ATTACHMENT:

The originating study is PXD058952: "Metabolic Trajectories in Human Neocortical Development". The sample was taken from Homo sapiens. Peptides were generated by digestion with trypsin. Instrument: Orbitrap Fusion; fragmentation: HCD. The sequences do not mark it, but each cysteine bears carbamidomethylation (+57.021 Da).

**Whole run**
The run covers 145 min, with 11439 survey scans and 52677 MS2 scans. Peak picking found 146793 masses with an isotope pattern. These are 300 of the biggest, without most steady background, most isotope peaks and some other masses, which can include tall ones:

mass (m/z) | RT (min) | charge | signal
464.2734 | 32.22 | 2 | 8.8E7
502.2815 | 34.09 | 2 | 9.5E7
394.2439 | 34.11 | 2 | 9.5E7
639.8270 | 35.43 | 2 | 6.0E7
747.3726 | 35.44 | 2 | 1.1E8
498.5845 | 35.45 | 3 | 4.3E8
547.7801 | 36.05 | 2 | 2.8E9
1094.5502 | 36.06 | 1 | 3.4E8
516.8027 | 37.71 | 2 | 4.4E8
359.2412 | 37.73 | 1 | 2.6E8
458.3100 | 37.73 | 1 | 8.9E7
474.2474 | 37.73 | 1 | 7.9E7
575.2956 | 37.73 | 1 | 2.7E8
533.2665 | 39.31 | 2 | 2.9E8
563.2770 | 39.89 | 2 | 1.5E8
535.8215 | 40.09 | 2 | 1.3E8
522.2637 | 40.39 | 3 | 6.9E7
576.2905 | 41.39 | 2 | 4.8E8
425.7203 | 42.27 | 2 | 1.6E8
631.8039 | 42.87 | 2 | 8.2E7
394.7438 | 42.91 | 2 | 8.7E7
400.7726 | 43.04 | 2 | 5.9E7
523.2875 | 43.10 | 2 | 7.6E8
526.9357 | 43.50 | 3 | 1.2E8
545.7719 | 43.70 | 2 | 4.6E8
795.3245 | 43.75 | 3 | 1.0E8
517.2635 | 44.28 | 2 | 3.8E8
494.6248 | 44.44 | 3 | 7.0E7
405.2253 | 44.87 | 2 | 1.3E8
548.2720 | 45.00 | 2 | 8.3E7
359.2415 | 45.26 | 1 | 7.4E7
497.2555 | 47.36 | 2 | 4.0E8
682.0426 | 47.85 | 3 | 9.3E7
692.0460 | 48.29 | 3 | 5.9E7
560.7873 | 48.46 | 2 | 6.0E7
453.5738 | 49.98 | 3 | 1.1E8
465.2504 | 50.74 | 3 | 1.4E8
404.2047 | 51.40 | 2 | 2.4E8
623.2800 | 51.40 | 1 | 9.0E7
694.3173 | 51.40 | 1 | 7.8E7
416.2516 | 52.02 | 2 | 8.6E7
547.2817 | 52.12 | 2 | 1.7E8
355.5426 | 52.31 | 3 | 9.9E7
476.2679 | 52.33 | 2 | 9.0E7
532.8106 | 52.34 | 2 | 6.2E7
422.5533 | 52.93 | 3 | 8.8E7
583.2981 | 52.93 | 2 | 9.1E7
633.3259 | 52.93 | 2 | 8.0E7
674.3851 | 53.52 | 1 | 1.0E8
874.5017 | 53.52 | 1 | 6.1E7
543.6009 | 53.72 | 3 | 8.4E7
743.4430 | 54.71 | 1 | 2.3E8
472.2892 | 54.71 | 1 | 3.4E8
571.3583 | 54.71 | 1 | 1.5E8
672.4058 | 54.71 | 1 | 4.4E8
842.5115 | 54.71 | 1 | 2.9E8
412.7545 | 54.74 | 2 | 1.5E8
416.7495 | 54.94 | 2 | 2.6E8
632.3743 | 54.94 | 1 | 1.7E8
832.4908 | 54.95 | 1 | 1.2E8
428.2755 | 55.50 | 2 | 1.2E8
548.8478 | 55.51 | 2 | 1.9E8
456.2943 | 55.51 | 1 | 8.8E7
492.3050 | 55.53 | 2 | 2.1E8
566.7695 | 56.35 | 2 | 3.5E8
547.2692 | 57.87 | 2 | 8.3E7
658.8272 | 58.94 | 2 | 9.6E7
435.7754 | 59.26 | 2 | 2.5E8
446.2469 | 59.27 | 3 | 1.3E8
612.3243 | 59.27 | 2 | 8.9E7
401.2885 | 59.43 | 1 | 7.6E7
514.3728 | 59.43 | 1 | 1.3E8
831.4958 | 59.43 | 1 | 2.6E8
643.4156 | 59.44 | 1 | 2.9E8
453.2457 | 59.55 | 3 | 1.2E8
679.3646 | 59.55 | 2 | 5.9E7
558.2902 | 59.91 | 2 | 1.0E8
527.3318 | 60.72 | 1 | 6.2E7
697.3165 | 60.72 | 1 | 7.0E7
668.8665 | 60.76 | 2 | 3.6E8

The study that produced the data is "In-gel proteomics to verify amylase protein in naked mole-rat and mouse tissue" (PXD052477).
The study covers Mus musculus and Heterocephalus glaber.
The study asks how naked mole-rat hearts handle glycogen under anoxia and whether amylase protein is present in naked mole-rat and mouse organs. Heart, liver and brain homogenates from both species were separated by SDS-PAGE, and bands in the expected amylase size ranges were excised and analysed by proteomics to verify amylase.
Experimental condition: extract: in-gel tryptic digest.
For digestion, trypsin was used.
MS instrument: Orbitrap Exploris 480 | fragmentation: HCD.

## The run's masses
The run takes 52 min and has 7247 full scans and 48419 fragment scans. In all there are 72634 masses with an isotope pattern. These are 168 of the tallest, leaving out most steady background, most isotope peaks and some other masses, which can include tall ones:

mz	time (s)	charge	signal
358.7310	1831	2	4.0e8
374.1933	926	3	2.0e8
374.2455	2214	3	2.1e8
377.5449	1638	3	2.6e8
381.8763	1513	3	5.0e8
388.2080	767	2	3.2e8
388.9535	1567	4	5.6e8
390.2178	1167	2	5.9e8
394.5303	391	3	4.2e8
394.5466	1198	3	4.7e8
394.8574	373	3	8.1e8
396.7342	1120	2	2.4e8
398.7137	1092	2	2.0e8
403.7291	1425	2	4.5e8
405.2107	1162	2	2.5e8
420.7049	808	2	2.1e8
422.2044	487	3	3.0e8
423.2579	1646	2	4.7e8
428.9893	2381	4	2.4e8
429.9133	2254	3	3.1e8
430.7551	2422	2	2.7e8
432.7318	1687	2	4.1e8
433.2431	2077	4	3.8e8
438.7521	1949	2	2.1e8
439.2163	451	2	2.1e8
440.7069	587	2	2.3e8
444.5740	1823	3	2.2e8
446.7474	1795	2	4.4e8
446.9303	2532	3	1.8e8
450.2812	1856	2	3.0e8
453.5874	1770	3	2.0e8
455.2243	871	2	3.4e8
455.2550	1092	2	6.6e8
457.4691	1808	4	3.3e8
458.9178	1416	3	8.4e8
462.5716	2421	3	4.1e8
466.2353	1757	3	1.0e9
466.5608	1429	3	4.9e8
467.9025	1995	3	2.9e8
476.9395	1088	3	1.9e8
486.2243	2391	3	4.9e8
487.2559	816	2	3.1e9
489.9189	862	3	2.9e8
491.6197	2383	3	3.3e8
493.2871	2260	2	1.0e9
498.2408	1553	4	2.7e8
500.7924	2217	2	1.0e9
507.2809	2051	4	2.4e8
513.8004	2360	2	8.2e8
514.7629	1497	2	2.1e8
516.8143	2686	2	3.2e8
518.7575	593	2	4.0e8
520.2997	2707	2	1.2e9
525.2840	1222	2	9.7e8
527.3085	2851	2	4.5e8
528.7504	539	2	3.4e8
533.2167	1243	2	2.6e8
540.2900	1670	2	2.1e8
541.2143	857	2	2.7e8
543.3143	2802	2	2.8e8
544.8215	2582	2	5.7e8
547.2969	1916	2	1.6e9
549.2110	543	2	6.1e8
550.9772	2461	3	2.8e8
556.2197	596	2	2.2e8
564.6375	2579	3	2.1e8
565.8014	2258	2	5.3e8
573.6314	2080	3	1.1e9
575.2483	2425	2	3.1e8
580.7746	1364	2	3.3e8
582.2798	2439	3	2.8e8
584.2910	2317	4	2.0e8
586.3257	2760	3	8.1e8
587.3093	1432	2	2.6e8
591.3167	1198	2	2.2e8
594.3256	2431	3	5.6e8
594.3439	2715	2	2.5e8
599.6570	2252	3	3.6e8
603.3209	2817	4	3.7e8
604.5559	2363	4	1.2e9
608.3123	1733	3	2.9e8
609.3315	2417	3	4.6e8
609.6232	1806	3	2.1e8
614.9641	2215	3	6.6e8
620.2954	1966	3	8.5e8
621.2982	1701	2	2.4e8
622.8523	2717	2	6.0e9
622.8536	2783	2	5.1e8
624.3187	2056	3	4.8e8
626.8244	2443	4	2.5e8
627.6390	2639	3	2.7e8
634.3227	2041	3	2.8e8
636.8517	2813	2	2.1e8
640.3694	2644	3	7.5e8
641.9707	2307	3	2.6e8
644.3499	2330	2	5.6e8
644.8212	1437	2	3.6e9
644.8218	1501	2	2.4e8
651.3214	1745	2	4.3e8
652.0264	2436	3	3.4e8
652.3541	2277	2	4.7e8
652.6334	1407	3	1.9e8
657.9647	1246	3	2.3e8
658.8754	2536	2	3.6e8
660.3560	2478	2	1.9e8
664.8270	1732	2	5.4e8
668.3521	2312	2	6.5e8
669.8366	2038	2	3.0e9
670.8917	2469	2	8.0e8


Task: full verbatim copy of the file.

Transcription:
The originating study is PXD058952: "Metabolic Trajectories in Human Neocortical Development". The sample was taken from Homo sapiens. Peptides were generated by digestion with trypsin. Instrument: Orbitrap Fusion; fragmentation: HCD. The sequences do not mark it, but each cysteine bears carbamidomethylation (+57.021 Da).

**Whole run**
The run covers 145 min, with 11439 survey scans and 52677 MS2 scans. Peak picking found 146793 masses with an isotope pattern. These are 300 of the biggest, without most steady background, most isotope peaks and some other masses, which can include tall ones:

mass (m/z) | RT (min) | charge | signal
464.2734 | 32.22 | 2 | 8.8E7
502.2815 | 34.09 | 2 | 9.5E7
394.2439 | 34.11 | 2 | 9.5E7
639.8270 | 35.43 | 2 | 6.0E7
747.3726 | 35.44 | 2 | 1.1E8
498.5845 | 35.45 | 3 | 4.3E8
547.7801 | 36.05 | 2 | 2.8E9
1094.5502 | 36.06 | 1 | 3.4E8
516.8027 | 37.71 | 2 | 4.4E8
359.2412 | 37.73 | 1 | 2.6E8
458.3100 | 37.73 | 1 | 8.9E7
474.2474 | 37.73 | 1 | 7.9E7
575.2956 | 37.73 | 1 | 2.7E8
533.2665 | 39.31 | 2 | 2.9E8
563.2770 | 39.89 | 2 | 1.5E8
535.8215 | 40.09 | 2 | 1.3E8
522.2637 | 40.39 | 3 | 6.9E7
576.2905 | 41.39 | 2 | 4.8E8
425.7203 | 42.27 | 2 | 1.6E8
631.8039 | 42.87 | 2 | 8.2E7
394.7438 | 42.91 | 2 | 8.7E7
400.7726 | 43.04 | 2 | 5.9E7
523.2875 | 43.10 | 2 | 7.6E8
526.9357 | 43.50 | 3 | 1.2E8
545.7719 | 43.70 | 2 | 4.6E8
795.3245 | 43.75 | 3 | 1.0E8
517.2635 | 44.28 | 2 | 3.8E8
494.6248 | 44.44 | 3 | 7.0E7
405.2253 | 44.87 | 2 | 1.3E8
548.2720 | 45.00 | 2 | 8.3E7
359.2415 | 45.26 | 1 | 7.4E7
497.2555 | 47.36 | 2 | 4.0E8
682.0426 | 47.85 | 3 | 9.3E7
692.0460 | 48.29 | 3 | 5.9E7
560.7873 | 48.46 | 2 | 6.0E7
453.5738 | 49.98 | 3 | 1.1E8
465.2504 | 50.74 | 3 | 1.4E8
404.2047 | 51.40 | 2 | 2.4E8
623.2800 | 51.40 | 1 | 9.0E7
694.3173 | 51.40 | 1 | 7.8E7
416.2516 | 52.02 | 2 | 8.6E7
547.2817 | 52.12 | 2 | 1.7E8
355.5426 | 52.31 | 3 | 9.9E7
476.2679 | 52.33 | 2 | 9.0E7
532.8106 | 52.34 | 2 | 6.2E7
422.5533 | 52.93 | 3 | 8.8E7
583.2981 | 52.93 | 2 | 9.1E7
633.3259 | 52.93 | 2 | 8.0E7
674.3851 | 53.52 | 1 | 1.0E8
874.5017 | 53.52 | 1 | 6.1E7
543.6009 | 53.72 | 3 | 8.4E7
743.4430 | 54.71 | 1 | 2.3E8
472.2892 | 54.71 | 1 | 3.4E8
571.3583 | 54.71 | 1 | 1.5E8
672.4058 | 54.71 | 1 | 4.4E8
842.5115 | 54.71 | 1 | 2.9E8
412.7545 | 54.74 | 2 | 1.5E8
416.7495 | 54.94 | 2 | 2.6E8
632.3743 | 54.94 | 1 | 1.7E8
832.4908 | 54.95 | 1 | 1.2E8
428.2755 | 55.50 | 2 | 1.2E8
548.8478 | 55.51 | 2 | 1.9E8
456.2943 | 55.51 | 1 | 8.8E7
492.3050 | 55.53 | 2 | 2.1E8
566.7695 | 56.35 | 2 | 3.5E8
547.2692 | 57.87 | 2 | 8.3E7
658.8272 | 58.94 | 2 | 9.6E7
435.7754 | 59.26 | 2 | 2.5E8
446.2469 | 59.27 | 3 | 1.3E8
612.3243 | 59.27 | 2 | 8.9E7
401.2885 | 59.43 | 1 | 7.6E7
514.3728 | 59.43 | 1 | 1.3E8
831.4958 | 59.43 | 1 | 2.6E8
643.4156 | 59.44 | 1 | 2.9E8
453.2457 | 59.55 | 3 | 1.2E8
679.3646 | 59.55 | 2 | 5.9E7
558.2902 | 59.91 | 2 | 1.0E8
527.3318 | 60.72 | 1 | 6.2E7
697.3165 | 60.72 | 1 | 7.0E7
668.8665 | 60.76 | 2 | 3.6E8

The study that produced the data is "In-gel proteomics to verify amylase protein in naked mole-rat and mouse tissue" (PXD052477).
The study covers Mus musculus and Heterocephalus glaber.
The study asks how naked mole-rat hearts handle glycogen under anoxia and whether amylase protein is present in naked mole-rat and mouse organs. Heart, liver and brain homogenates from both species were separated by SDS-PAGE, and bands in the expected amylase size ranges were excised and analysed by proteomics to verify amylase.
Experimental condition: extract: in-gel tryptic digest.
For digestion, trypsin was used.
MS instrument: Orbitrap Exploris 480 | fragmentation: HCD.

## The run's masses
The run takes 52 min and has 7247 full scans and 48419 fragment scans. In all there are 72634 masses with an isotope pattern. These are 168 of the tallest, leaving out most steady background, most isotope peaks and some other masses, which can include tall ones:

mz	time (s)	charge	signal
358.7310	1831	2	4.0e8
374.1933	926	3	2.0e8
374.2455	2214	3	2.1e8
377.5449	1638	3	2.6e8
381.8763	1513	3	5.0e8
388.2080	767	2	3.2e8
388.9535	1567	4	5.6e8
390.2178	1167	2	5.9e8
394.5303	391	3	4.2e8
394.5466	1198	3	4.7e8
394.8574	373	3	8.1e8
396.7342	1120	2	2.4e8
398.7137	1092	2	2.0e8
403.7291	1425	2	4.5e8
405.2107	1162	2	2.5e8
420.7049	808	2	2.1e8
422.2044	487	3	3.0e8
423.2579	1646	2	4.7e8
428.9893	2381	4	2.4e8
429.9133	2254	3	3.1e8
430.7551	2422	2	2.7e8
432.7318	1687	2	4.1e8
433.2431	2077	4	3.8e8
438.7521	1949	2	2.1e8
439.2163	451	2	2.1e8
440.7069	587	2	2.3e8
444.5740	1823	3	2.2e8
446.7474	1795	2	4.4e8
446.9303	2532	3	1.8e8
450.2812	1856	2	3.0e8
453.5874	1770	3	2.0e8
455.2243	871	2	3.4e8
455.2550	1092	2	6.6e8
457.4691	1808	4	3.3e8
458.9178	1416	3	8.4e8
462.5716	2421	3	4.1e8
466.2353	1757	3	1.0e9
466.5608	1429	3	4.9e8
467.9025	1995	3	2.9e8
476.9395	1088	3	1.9e8
486.2243	2391	3	4.9e8
487.2559	816	2	3.1e9
489.9189	862	3	2.9e8
491.6197	2383	3	3.3e8
493.2871	2260	2	1.0e9
498.2408	1553	4	2.7e8
500.7924	2217	2	1.0e9
507.2809	2051	4	2.4e8
513.8004	2360	2	8.2e8
514.7629	1497	2	2.1e8
516.8143	2686	2	3.2e8
518.7575	593	2	4.0e8
520.2997	2707	2	1.2e9
525.2840	1222	2	9.7e8
527.3085	2851	2	4.5e8
528.7504	539	2	3.4e8
533.2167	1243	2	2.6e8
540.2900	1670	2	2.1e8
541.2143	857	2	2.7e8
543.3143	2802	2	2.8e8
544.8215	2582	2	5.7e8
547.2969	1916	2	1.6e9
549.2110	543	2	6.1e8
550.9772	2461	3	2.8e8
556.2197	596	2	2.2e8
564.6375	2579	3	2.1e8
565.8014	2258	2	5.3e8
573.6314	2080	3	1.1e9
575.2483	2425	2	3.1e8
580.7746	1364	2	3.3e8
582.2798	2439	3	2.8e8
584.2910	2317	4	2.0e8
586.3257	2760	3	8.1e8
587.3093	1432	2	2.6e8
591.3167	1198	2	2.2e8
594.3256	2431	3	5.6e8
594.3439	2715	2	2.5e8
599.6570	2252	3	3.6e8
603.3209	2817	4	3.7e8
604.5559	2363	4	1.2e9
608.3123	1733	3	2.9e8
609.3315	2417	3	4.6e8
609.6232	1806	3	2.1e8
614.9641	2215	3	6.6e8
620.2954	1966	3	8.5e8
621.2982	1701	2	2.4e8
622.8523	2717	2	6.0e9
622.8536	2783	2	5.1e8
624.3187	2056	3	4.8e8
626.8244	2443	4	2.5e8
627.6390	2639	3	2.7e8
634.3227	2041	3	2.8e8
636.8517	2813	2	2.1e8
640.3694	2644	3	7.5e8
641.9707	2307	3	2.6e8
644.3499	2330	2	5.6e8
644.8212	1437	2	3.6e9
644.8218	1501	2	2.4e8
651.3214	1745	2	4.3e8
652.0264	2436	3	3.4e8
652.3541	2277	2	4.7e8
652.6334	1407	3	1.9e8
657.9647	1246	3	2.3e8
658.8754	2536	2	3.6e8
660.3560	2478	2	1.9e8
664.8270	1732	2	5.4e8
668.3521	2312	2	6.5e8
669.8366	2038	2	3.0e9
670.8917	2469	2	8.0e8